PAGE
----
Deb Malewski

Contributing Writer

Father and son Gary and Mike LaFountain were never farmers; they never owned a farm or even worked on a farm. But in 2018, when Gary retired as a quality control specialist, he thought a farm might be a good retirement project for him. 

“It would just be something to putz around on,” he explained.

His son, Mike, a U.S. Navy Seabee veteran, decided that being a cattle farmer was something that appealed to him, too, especially with the United States Department of Agriculture (USDA) encouraging Seabee veterans to go into agriculture. 

“It was too intriguing not to try,” Mike said.

Mike attended a four-month certification program at The University of Wisconsin, learning the basics of how to be a farmer. He then enrolled at Michigan State University to study Agri-Business Management through the GI Bill. He will graduate from MSU in December and his goal, he said, is to become a full-time farmer.

The LaFountains purchased 35 acres of land on East Five Point Highway, formerly a cornfield, to start their farm. It was barren of any buildings or equipment needed to start a farm. With Mike’s Seabee experience, and that “can do” attitude, he got busy building barns, sheds, fences, and the other buildings needed. Cows were purchased, with a focus on Holsteins, Black Angus, and Hereford breeds. Angus produces a better marbling in their meat than most breeds, LaFountain said,

Their goal with this farm was to provide exceptional meat through the humane and natural raising of animals. Their cows are pasture-raised, fed only natural forage and grain, and only medicated if they are sick. They do not receive hormones or antibiotics and are locally processed and USDA inspected. They plan to process and sell 24 head of cattle a year.

The LaFountains are especially proud of their regenerative agriculture approach. Being “regenerative” involves rotating the grazing area often to help build up the soil and provide better foraging for the cows. Regenerative agriculture helps promote animal health and create a sustainable product. Chickens are also part of the regenerative agriculture practiced at the farm, as they eat the fly larva that result from the cow’s waste.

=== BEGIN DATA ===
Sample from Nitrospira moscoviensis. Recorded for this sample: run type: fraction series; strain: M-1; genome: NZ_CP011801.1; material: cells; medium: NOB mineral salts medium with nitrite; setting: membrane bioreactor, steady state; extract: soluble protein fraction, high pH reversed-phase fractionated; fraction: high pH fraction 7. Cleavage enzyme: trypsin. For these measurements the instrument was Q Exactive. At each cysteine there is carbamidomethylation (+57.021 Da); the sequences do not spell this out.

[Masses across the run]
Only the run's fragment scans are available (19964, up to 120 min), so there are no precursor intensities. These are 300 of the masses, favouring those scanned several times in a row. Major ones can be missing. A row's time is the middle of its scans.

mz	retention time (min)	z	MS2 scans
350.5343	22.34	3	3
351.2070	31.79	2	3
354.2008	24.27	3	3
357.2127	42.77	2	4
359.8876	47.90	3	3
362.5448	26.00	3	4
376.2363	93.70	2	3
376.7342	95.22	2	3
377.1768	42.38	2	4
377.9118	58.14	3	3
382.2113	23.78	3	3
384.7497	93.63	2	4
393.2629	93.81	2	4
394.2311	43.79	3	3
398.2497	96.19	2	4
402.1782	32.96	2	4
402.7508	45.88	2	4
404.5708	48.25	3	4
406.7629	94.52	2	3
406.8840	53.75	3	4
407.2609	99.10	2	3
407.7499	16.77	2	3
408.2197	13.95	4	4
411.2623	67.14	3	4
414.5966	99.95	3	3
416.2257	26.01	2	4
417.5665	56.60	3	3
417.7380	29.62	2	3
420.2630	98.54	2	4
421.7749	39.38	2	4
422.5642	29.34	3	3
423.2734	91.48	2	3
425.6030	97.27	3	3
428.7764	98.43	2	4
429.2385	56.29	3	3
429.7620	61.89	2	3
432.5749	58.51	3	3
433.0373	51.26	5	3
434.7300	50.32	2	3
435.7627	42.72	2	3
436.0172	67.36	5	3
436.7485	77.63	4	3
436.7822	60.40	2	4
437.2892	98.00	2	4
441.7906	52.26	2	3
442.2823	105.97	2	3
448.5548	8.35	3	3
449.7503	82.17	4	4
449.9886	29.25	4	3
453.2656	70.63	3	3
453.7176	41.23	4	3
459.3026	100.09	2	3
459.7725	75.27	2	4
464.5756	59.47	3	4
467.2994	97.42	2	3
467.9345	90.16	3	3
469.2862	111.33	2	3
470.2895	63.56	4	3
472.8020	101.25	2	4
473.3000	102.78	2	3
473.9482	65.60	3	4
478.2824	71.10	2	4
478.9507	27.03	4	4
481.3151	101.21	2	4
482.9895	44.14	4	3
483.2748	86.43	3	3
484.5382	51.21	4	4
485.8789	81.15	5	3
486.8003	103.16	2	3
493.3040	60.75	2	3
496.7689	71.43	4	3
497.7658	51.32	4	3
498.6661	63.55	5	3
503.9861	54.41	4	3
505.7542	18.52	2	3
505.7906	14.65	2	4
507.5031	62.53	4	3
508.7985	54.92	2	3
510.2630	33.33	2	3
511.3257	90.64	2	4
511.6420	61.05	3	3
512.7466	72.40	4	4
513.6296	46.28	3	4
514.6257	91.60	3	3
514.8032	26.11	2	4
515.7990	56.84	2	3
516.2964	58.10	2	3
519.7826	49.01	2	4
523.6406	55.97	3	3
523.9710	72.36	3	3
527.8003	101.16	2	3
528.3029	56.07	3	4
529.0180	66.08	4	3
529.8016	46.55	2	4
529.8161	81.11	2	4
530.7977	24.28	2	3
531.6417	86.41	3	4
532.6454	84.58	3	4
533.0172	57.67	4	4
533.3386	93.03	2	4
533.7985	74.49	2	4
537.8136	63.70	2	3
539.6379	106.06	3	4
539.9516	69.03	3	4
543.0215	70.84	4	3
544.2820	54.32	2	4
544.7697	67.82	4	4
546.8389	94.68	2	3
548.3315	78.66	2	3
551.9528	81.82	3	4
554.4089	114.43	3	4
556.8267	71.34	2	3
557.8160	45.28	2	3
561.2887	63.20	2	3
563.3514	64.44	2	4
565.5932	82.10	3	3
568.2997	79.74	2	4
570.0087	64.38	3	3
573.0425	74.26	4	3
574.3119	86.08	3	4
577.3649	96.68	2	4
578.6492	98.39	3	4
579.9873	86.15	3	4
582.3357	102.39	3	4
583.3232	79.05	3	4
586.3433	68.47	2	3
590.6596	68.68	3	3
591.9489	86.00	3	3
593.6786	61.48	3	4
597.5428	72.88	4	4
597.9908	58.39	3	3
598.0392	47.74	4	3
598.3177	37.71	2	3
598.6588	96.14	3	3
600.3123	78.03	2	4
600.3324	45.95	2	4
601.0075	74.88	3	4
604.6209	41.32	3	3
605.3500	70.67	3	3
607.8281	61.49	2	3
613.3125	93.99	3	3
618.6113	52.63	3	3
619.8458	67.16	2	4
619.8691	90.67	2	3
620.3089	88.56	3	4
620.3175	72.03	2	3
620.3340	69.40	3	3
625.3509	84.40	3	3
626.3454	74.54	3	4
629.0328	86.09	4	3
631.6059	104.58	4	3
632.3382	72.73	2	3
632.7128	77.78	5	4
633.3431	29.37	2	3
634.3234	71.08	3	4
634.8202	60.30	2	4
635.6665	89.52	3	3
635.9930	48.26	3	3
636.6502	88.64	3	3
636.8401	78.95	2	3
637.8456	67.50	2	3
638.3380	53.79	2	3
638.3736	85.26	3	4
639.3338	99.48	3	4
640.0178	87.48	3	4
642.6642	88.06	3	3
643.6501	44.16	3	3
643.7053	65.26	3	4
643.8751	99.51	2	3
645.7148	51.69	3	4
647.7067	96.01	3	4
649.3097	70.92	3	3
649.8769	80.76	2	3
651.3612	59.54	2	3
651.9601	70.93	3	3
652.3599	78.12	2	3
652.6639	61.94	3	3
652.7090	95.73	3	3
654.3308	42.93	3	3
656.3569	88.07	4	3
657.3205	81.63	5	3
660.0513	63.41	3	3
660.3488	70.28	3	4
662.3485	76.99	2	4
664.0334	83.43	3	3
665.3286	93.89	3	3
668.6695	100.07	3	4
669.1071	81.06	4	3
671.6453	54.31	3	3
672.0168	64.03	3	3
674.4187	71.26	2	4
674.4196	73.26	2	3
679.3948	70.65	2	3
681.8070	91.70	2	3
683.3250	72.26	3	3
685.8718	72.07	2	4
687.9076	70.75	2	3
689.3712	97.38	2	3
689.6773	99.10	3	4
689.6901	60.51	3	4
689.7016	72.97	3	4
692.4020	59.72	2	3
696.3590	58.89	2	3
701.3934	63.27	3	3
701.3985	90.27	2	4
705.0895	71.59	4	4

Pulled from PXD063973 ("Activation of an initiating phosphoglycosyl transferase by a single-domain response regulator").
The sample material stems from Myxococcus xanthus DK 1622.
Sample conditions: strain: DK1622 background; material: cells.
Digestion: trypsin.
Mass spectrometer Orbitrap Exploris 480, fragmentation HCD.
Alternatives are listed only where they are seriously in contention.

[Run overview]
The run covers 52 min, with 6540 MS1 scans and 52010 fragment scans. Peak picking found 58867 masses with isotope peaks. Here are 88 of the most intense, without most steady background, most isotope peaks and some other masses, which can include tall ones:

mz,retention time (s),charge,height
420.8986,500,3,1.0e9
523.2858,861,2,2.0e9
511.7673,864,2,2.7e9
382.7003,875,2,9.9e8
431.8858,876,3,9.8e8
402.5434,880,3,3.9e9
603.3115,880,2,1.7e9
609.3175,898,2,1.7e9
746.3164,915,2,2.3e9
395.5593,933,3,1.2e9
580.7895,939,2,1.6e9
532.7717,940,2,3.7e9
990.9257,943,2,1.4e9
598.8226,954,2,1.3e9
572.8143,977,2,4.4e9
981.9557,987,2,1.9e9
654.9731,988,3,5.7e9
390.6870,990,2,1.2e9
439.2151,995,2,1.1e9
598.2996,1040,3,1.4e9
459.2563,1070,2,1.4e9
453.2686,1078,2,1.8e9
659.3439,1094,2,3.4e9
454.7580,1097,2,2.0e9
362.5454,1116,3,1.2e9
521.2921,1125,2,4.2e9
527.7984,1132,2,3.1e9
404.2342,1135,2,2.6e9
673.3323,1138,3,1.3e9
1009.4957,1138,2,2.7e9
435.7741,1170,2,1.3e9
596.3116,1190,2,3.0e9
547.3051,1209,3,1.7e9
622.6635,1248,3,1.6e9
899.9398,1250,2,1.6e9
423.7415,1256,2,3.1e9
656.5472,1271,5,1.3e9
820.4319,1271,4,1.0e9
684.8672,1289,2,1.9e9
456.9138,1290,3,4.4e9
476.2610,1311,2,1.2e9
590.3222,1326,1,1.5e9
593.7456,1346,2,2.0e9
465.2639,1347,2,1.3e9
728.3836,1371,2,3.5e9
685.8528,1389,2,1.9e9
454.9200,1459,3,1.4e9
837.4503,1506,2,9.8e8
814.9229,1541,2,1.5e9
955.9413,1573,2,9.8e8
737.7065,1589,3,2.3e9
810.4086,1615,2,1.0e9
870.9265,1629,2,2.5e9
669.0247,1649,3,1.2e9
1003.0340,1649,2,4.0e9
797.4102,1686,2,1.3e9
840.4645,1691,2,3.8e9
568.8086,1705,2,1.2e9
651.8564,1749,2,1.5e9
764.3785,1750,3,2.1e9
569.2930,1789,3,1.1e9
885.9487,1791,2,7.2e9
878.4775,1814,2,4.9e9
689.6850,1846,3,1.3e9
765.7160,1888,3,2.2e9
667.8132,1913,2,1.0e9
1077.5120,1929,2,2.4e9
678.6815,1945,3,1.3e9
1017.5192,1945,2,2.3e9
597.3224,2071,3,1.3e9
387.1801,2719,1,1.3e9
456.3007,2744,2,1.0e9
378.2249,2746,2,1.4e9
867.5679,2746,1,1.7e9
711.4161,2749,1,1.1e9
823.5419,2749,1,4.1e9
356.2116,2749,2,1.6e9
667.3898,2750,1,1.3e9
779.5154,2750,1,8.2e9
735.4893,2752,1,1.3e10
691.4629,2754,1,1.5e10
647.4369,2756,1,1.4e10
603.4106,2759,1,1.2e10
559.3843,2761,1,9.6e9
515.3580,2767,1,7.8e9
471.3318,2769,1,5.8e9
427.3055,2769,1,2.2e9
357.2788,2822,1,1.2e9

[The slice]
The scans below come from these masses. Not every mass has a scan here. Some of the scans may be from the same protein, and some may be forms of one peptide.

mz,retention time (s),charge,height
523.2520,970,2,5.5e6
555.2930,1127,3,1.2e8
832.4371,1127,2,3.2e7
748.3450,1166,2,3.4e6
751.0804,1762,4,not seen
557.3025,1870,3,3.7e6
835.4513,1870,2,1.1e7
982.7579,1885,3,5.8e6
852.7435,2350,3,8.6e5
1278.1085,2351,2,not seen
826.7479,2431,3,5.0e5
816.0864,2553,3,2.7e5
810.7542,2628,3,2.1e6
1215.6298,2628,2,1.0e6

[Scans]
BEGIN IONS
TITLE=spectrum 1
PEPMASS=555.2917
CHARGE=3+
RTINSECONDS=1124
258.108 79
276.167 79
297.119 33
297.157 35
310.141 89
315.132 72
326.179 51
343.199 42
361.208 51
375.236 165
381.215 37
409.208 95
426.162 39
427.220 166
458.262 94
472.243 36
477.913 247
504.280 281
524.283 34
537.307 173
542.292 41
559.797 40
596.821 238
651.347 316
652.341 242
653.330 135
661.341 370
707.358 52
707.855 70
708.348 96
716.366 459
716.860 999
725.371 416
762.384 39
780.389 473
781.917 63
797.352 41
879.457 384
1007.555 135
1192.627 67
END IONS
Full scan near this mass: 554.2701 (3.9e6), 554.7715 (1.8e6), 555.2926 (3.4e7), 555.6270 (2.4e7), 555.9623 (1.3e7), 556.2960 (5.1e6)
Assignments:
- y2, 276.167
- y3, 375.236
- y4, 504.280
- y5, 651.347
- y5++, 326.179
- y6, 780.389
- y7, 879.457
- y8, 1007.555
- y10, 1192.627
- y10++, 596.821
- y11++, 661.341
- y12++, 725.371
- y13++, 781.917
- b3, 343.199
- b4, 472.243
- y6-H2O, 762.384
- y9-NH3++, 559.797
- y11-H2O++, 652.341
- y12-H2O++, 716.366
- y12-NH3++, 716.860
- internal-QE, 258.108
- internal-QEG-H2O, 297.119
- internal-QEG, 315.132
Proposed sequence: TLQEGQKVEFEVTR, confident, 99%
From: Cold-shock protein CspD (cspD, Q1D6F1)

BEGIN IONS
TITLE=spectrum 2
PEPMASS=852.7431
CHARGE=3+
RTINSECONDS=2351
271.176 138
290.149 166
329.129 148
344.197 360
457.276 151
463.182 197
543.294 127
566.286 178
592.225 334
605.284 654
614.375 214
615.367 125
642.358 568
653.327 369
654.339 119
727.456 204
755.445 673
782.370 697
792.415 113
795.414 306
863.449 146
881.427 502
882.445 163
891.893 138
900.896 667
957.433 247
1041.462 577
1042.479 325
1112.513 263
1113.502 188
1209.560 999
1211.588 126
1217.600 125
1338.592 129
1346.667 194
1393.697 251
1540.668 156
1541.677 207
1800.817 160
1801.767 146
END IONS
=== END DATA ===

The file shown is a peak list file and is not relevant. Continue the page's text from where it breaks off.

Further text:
“Our focus is on sustainable food made simple,” LaFountain said. “People want to know how their food is raised, are concerned about animal welfare, and want to know if anything has been added to their food.”

They are now in their third year of farming. In addition to their beef, they have free-range meat chickens and laying hens. A new addition for 2021 will be hogs.

The LaFountains sell their meat online and by attending farmers markets in the area, including the Meridian Township Farmer’s Market on Saturdays and the South Lansing Farmers Market on Thursdays. You can also find their meat at the Meijer Capital City Market in downtown Lansing. Their meat is sold by the pound and delivery is available throughout Eaton County and the I-69 corridor towards Coldwater with a $35 minimum order.

Each package of meat includes an information sheet that explains the health benefits, gives a recipe to empower food choices, and provides information about their farm practices.

For more information or to purchase some beef, visit their website at Find them on Facebook @LafountainsAllNaturalBeef, email them at, or call 517-617-3089.